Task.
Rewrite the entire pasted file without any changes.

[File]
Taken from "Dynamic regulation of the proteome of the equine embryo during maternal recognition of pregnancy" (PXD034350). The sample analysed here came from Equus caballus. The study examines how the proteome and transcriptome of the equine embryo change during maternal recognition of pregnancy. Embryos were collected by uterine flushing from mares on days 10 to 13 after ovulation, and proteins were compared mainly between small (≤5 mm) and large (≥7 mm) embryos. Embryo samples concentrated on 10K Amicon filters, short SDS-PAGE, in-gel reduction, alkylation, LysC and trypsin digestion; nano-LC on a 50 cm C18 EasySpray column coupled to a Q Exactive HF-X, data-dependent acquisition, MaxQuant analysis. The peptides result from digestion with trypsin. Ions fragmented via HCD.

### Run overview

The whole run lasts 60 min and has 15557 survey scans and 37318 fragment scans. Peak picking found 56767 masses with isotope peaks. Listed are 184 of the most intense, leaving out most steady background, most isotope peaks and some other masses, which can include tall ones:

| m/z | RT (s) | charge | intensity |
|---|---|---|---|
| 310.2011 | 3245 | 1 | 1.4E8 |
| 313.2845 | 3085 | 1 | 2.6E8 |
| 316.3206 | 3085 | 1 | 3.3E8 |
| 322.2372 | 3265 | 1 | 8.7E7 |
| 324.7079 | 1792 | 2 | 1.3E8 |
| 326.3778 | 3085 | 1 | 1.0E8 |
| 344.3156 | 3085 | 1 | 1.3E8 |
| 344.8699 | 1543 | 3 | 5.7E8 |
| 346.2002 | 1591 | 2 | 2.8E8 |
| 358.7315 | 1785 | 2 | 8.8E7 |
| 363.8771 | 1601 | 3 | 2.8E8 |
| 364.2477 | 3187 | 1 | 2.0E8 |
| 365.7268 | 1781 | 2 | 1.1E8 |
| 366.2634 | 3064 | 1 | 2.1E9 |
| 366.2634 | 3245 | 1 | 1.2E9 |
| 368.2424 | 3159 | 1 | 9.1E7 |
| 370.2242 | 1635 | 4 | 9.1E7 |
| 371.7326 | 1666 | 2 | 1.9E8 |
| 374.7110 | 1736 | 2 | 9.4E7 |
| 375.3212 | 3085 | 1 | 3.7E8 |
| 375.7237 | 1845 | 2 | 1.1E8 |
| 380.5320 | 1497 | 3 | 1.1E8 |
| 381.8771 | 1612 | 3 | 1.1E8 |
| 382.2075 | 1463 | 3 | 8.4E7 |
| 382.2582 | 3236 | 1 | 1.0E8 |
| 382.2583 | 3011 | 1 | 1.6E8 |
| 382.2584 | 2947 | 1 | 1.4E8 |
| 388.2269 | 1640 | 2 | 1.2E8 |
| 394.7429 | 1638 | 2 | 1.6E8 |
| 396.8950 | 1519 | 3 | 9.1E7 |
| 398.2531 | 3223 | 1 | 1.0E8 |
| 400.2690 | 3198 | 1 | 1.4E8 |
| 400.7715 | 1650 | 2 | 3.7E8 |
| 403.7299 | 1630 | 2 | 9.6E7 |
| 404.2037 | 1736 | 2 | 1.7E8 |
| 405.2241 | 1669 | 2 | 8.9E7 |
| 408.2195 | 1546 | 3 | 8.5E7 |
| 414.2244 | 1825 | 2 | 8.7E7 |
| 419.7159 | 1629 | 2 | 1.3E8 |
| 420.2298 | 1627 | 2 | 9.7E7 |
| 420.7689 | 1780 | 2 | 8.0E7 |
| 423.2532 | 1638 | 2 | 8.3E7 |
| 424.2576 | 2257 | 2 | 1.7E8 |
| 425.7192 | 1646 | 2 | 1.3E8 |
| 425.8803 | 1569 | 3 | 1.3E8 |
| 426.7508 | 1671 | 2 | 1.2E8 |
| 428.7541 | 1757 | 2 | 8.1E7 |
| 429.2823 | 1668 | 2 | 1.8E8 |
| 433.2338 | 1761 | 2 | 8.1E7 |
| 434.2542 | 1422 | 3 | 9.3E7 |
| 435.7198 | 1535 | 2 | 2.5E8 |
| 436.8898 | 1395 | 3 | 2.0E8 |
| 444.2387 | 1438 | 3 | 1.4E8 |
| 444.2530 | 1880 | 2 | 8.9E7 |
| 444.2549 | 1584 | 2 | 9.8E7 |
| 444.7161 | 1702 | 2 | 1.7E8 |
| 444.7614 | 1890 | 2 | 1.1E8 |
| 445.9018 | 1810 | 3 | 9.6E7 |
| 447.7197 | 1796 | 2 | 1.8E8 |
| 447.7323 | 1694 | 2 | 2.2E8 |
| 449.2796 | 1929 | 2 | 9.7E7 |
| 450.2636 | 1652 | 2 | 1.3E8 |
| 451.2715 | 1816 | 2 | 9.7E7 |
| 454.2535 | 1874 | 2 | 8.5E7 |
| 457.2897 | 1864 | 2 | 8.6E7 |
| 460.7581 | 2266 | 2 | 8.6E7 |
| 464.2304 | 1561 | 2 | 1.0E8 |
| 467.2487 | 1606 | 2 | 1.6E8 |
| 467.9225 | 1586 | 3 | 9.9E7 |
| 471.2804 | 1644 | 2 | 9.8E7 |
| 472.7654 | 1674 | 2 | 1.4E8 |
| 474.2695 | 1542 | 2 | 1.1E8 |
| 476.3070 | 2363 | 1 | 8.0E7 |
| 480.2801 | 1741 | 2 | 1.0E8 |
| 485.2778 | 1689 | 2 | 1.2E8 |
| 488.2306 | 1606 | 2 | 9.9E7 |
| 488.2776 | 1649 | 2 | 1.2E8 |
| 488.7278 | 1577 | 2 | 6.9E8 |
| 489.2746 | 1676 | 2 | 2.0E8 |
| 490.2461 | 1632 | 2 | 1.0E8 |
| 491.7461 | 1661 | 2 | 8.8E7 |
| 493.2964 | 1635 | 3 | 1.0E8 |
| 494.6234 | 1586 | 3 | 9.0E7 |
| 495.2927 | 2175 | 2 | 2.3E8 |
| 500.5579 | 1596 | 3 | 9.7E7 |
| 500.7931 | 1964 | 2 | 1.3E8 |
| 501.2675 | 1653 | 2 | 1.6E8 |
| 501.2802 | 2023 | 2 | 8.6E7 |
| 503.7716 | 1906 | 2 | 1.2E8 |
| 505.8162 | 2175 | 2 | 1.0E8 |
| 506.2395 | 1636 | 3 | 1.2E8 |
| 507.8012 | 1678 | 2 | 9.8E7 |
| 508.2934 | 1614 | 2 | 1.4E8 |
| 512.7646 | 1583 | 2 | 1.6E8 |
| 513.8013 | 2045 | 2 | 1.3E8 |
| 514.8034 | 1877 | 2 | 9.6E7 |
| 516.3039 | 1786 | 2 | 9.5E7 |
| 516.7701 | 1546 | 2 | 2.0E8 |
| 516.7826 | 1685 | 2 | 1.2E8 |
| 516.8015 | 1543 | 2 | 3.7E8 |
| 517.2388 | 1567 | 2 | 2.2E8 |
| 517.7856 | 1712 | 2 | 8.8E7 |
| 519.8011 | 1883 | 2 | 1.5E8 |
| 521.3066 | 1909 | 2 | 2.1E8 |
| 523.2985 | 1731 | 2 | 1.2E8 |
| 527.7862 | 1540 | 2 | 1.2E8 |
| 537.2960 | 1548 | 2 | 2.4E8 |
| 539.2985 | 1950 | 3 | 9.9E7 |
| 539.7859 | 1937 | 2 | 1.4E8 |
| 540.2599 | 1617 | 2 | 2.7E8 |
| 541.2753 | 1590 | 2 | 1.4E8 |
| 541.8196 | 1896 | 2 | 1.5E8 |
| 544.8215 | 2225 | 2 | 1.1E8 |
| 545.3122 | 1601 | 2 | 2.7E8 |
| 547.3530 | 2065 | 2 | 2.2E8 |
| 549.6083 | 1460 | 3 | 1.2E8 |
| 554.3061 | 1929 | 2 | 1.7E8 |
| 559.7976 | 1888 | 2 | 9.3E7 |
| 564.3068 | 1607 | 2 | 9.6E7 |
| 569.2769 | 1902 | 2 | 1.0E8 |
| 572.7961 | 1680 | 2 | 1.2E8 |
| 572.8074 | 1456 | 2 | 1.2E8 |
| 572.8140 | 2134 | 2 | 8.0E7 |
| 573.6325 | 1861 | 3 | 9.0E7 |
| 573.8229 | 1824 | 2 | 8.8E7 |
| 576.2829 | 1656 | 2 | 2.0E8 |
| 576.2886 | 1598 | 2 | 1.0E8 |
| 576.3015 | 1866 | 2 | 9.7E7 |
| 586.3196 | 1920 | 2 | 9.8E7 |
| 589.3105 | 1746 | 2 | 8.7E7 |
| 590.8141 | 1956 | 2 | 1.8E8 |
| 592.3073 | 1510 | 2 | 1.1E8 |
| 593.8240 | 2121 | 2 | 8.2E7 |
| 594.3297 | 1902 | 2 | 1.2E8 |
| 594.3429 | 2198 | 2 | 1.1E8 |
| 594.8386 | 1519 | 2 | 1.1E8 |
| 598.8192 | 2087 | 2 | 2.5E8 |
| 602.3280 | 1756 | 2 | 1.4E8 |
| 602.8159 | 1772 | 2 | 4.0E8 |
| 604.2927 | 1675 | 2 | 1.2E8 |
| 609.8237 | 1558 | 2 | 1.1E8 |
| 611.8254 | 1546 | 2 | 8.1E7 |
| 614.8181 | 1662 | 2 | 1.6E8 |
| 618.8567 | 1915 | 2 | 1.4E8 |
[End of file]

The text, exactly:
Taken from "Dynamic regulation of the proteome of the equine embryo during maternal recognition of pregnancy" (PXD034350). The sample analysed here came from Equus caballus. The study examines how the proteome and transcriptome of the equine embryo change during maternal recognition of pregnancy. Embryos were collected by uterine flushing from mares on days 10 to 13 after ovulation, and proteins were compared mainly between small (≤5 mm) and large (≥7 mm) embryos. Embryo samples concentrated on 10K Amicon filters, short SDS-PAGE, in-gel reduction, alkylation, LysC and trypsin digestion; nano-LC on a 50 cm C18 EasySpray column coupled to a Q Exactive HF-X, data-dependent acquisition, MaxQuant analysis. The peptides result from digestion with trypsin. Ions fragmented via HCD.

### Run overview

The whole run lasts 60 min and has 15557 survey scans and 37318 fragment scans. Peak picking found 56767 masses with isotope peaks. Listed are 184 of the most intense, leaving out most steady background, most isotope peaks and some other masses, which can include tall ones:

| m/z | RT (s) | charge | intensity |
|---|---|---|---|
| 310.2011 | 3245 | 1 | 1.4E8 |
| 313.2845 | 3085 | 1 | 2.6E8 |
| 316.3206 | 3085 | 1 | 3.3E8 |
| 322.2372 | 3265 | 1 | 8.7E7 |
| 324.7079 | 1792 | 2 | 1.3E8 |
| 326.3778 | 3085 | 1 | 1.0E8 |
| 344.3156 | 3085 | 1 | 1.3E8 |
| 344.8699 | 1543 | 3 | 5.7E8 |
| 346.2002 | 1591 | 2 | 2.8E8 |
| 358.7315 | 1785 | 2 | 8.8E7 |
| 363.8771 | 1601 | 3 | 2.8E8 |
| 364.2477 | 3187 | 1 | 2.0E8 |
| 365.7268 | 1781 | 2 | 1.1E8 |
| 366.2634 | 3064 | 1 | 2.1E9 |
| 366.2634 | 3245 | 1 | 1.2E9 |
| 368.2424 | 3159 | 1 | 9.1E7 |
| 370.2242 | 1635 | 4 | 9.1E7 |
| 371.7326 | 1666 | 2 | 1.9E8 |
| 374.7110 | 1736 | 2 | 9.4E7 |
| 375.3212 | 3085 | 1 | 3.7E8 |
| 375.7237 | 1845 | 2 | 1.1E8 |
| 380.5320 | 1497 | 3 | 1.1E8 |
| 381.8771 | 1612 | 3 | 1.1E8 |
| 382.2075 | 1463 | 3 | 8.4E7 |
| 382.2582 | 3236 | 1 | 1.0E8 |
| 382.2583 | 3011 | 1 | 1.6E8 |
| 382.2584 | 2947 | 1 | 1.4E8 |
| 388.2269 | 1640 | 2 | 1.2E8 |
| 394.7429 | 1638 | 2 | 1.6E8 |
| 396.8950 | 1519 | 3 | 9.1E7 |
| 398.2531 | 3223 | 1 | 1.0E8 |
| 400.2690 | 3198 | 1 | 1.4E8 |
| 400.7715 | 1650 | 2 | 3.7E8 |
| 403.7299 | 1630 | 2 | 9.6E7 |
| 404.2037 | 1736 | 2 | 1.7E8 |
| 405.2241 | 1669 | 2 | 8.9E7 |
| 408.2195 | 1546 | 3 | 8.5E7 |
| 414.2244 | 1825 | 2 | 8.7E7 |
| 419.7159 | 1629 | 2 | 1.3E8 |
| 420.2298 | 1627 | 2 | 9.7E7 |
| 420.7689 | 1780 | 2 | 8.0E7 |
| 423.2532 | 1638 | 2 | 8.3E7 |
| 424.2576 | 2257 | 2 | 1.7E8 |
| 425.7192 | 1646 | 2 | 1.3E8 |
| 425.8803 | 1569 | 3 | 1.3E8 |
| 426.7508 | 1671 | 2 | 1.2E8 |
| 428.7541 | 1757 | 2 | 8.1E7 |
| 429.2823 | 1668 | 2 | 1.8E8 |
| 433.2338 | 1761 | 2 | 8.1E7 |
| 434.2542 | 1422 | 3 | 9.3E7 |
| 435.7198 | 1535 | 2 | 2.5E8 |
| 436.8898 | 1395 | 3 | 2.0E8 |
| 444.2387 | 1438 | 3 | 1.4E8 |
| 444.2530 | 1880 | 2 | 8.9E7 |
| 444.2549 | 1584 | 2 | 9.8E7 |
| 444.7161 | 1702 | 2 | 1.7E8 |
| 444.7614 | 1890 | 2 | 1.1E8 |
| 445.9018 | 1810 | 3 | 9.6E7 |
| 447.7197 | 1796 | 2 | 1.8E8 |
| 447.7323 | 1694 | 2 | 2.2E8 |
| 449.2796 | 1929 | 2 | 9.7E7 |
| 450.2636 | 1652 | 2 | 1.3E8 |
| 451.2715 | 1816 | 2 | 9.7E7 |
| 454.2535 | 1874 | 2 | 8.5E7 |
| 457.2897 | 1864 | 2 | 8.6E7 |
| 460.7581 | 2266 | 2 | 8.6E7 |
| 464.2304 | 1561 | 2 | 1.0E8 |
| 467.2487 | 1606 | 2 | 1.6E8 |
| 467.9225 | 1586 | 3 | 9.9E7 |
| 471.2804 | 1644 | 2 | 9.8E7 |
| 472.7654 | 1674 | 2 | 1.4E8 |
| 474.2695 | 1542 | 2 | 1.1E8 |
| 476.3070 | 2363 | 1 | 8.0E7 |
| 480.2801 | 1741 | 2 | 1.0E8 |
| 485.2778 | 1689 | 2 | 1.2E8 |
| 488.2306 | 1606 | 2 | 9.9E7 |
| 488.2776 | 1649 | 2 | 1.2E8 |
| 488.7278 | 1577 | 2 | 6.9E8 |
| 489.2746 | 1676 | 2 | 2.0E8 |
| 490.2461 | 1632 | 2 | 1.0E8 |
| 491.7461 | 1661 | 2 | 8.8E7 |
| 493.2964 | 1635 | 3 | 1.0E8 |
| 494.6234 | 1586 | 3 | 9.0E7 |
| 495.2927 | 2175 | 2 | 2.3E8 |
| 500.5579 | 1596 | 3 | 9.7E7 |
| 500.7931 | 1964 | 2 | 1.3E8 |
| 501.2675 | 1653 | 2 | 1.6E8 |
| 501.2802 | 2023 | 2 | 8.6E7 |
| 503.7716 | 1906 | 2 | 1.2E8 |
| 505.8162 | 2175 | 2 | 1.0E8 |
| 506.2395 | 1636 | 3 | 1.2E8 |
| 507.8012 | 1678 | 2 | 9.8E7 |
| 508.2934 | 1614 | 2 | 1.4E8 |
| 512.7646 | 1583 | 2 | 1.6E8 |
| 513.8013 | 2045 | 2 | 1.3E8 |
| 514.8034 | 1877 | 2 | 9.6E7 |
| 516.3039 | 1786 | 2 | 9.5E7 |
| 516.7701 | 1546 | 2 | 2.0E8 |
| 516.7826 | 1685 | 2 | 1.2E8 |
| 516.8015 | 1543 | 2 | 3.7E8 |
| 517.2388 | 1567 | 2 | 2.2E8 |
| 517.7856 | 1712 | 2 | 8.8E7 |
| 519.8011 | 1883 | 2 | 1.5E8 |
| 521.3066 | 1909 | 2 | 2.1E8 |
| 523.2985 | 1731 | 2 | 1.2E8 |
| 527.7862 | 1540 | 2 | 1.2E8 |
| 537.2960 | 1548 | 2 | 2.4E8 |
| 539.2985 | 1950 | 3 | 9.9E7 |
| 539.7859 | 1937 | 2 | 1.4E8 |
| 540.2599 | 1617 | 2 | 2.7E8 |
| 541.2753 | 1590 | 2 | 1.4E8 |
| 541.8196 | 1896 | 2 | 1.5E8 |
| 544.8215 | 2225 | 2 | 1.1E8 |
| 545.3122 | 1601 | 2 | 2.7E8 |
| 547.3530 | 2065 | 2 | 2.2E8 |
| 549.6083 | 1460 | 3 | 1.2E8 |
| 554.3061 | 1929 | 2 | 1.7E8 |
| 559.7976 | 1888 | 2 | 9.3E7 |
| 564.3068 | 1607 | 2 | 9.6E7 |
| 569.2769 | 1902 | 2 | 1.0E8 |
| 572.7961 | 1680 | 2 | 1.2E8 |
| 572.8074 | 1456 | 2 | 1.2E8 |
| 572.8140 | 2134 | 2 | 8.0E7 |
| 573.6325 | 1861 | 3 | 9.0E7 |
| 573.8229 | 1824 | 2 | 8.8E7 |
| 576.2829 | 1656 | 2 | 2.0E8 |
| 576.2886 | 1598 | 2 | 1.0E8 |
| 576.3015 | 1866 | 2 | 9.7E7 |
| 586.3196 | 1920 | 2 | 9.8E7 |
| 589.3105 | 1746 | 2 | 8.7E7 |
| 590.8141 | 1956 | 2 | 1.8E8 |
| 592.3073 | 1510 | 2 | 1.1E8 |
| 593.8240 | 2121 | 2 | 8.2E7 |
| 594.3297 | 1902 | 2 | 1.2E8 |
| 594.3429 | 2198 | 2 | 1.1E8 |
| 594.8386 | 1519 | 2 | 1.1E8 |
| 598.8192 | 2087 | 2 | 2.5E8 |
| 602.3280 | 1756 | 2 | 1.4E8 |
| 602.8159 | 1772 | 2 | 4.0E8 |
| 604.2927 | 1675 | 2 | 1.2E8 |
| 609.8237 | 1558 | 2 | 1.1E8 |
| 611.8254 | 1546 | 2 | 8.1E7 |
| 614.8181 | 1662 | 2 | 1.6E8 |
| 618.8567 | 1915 | 2 | 1.4E8 |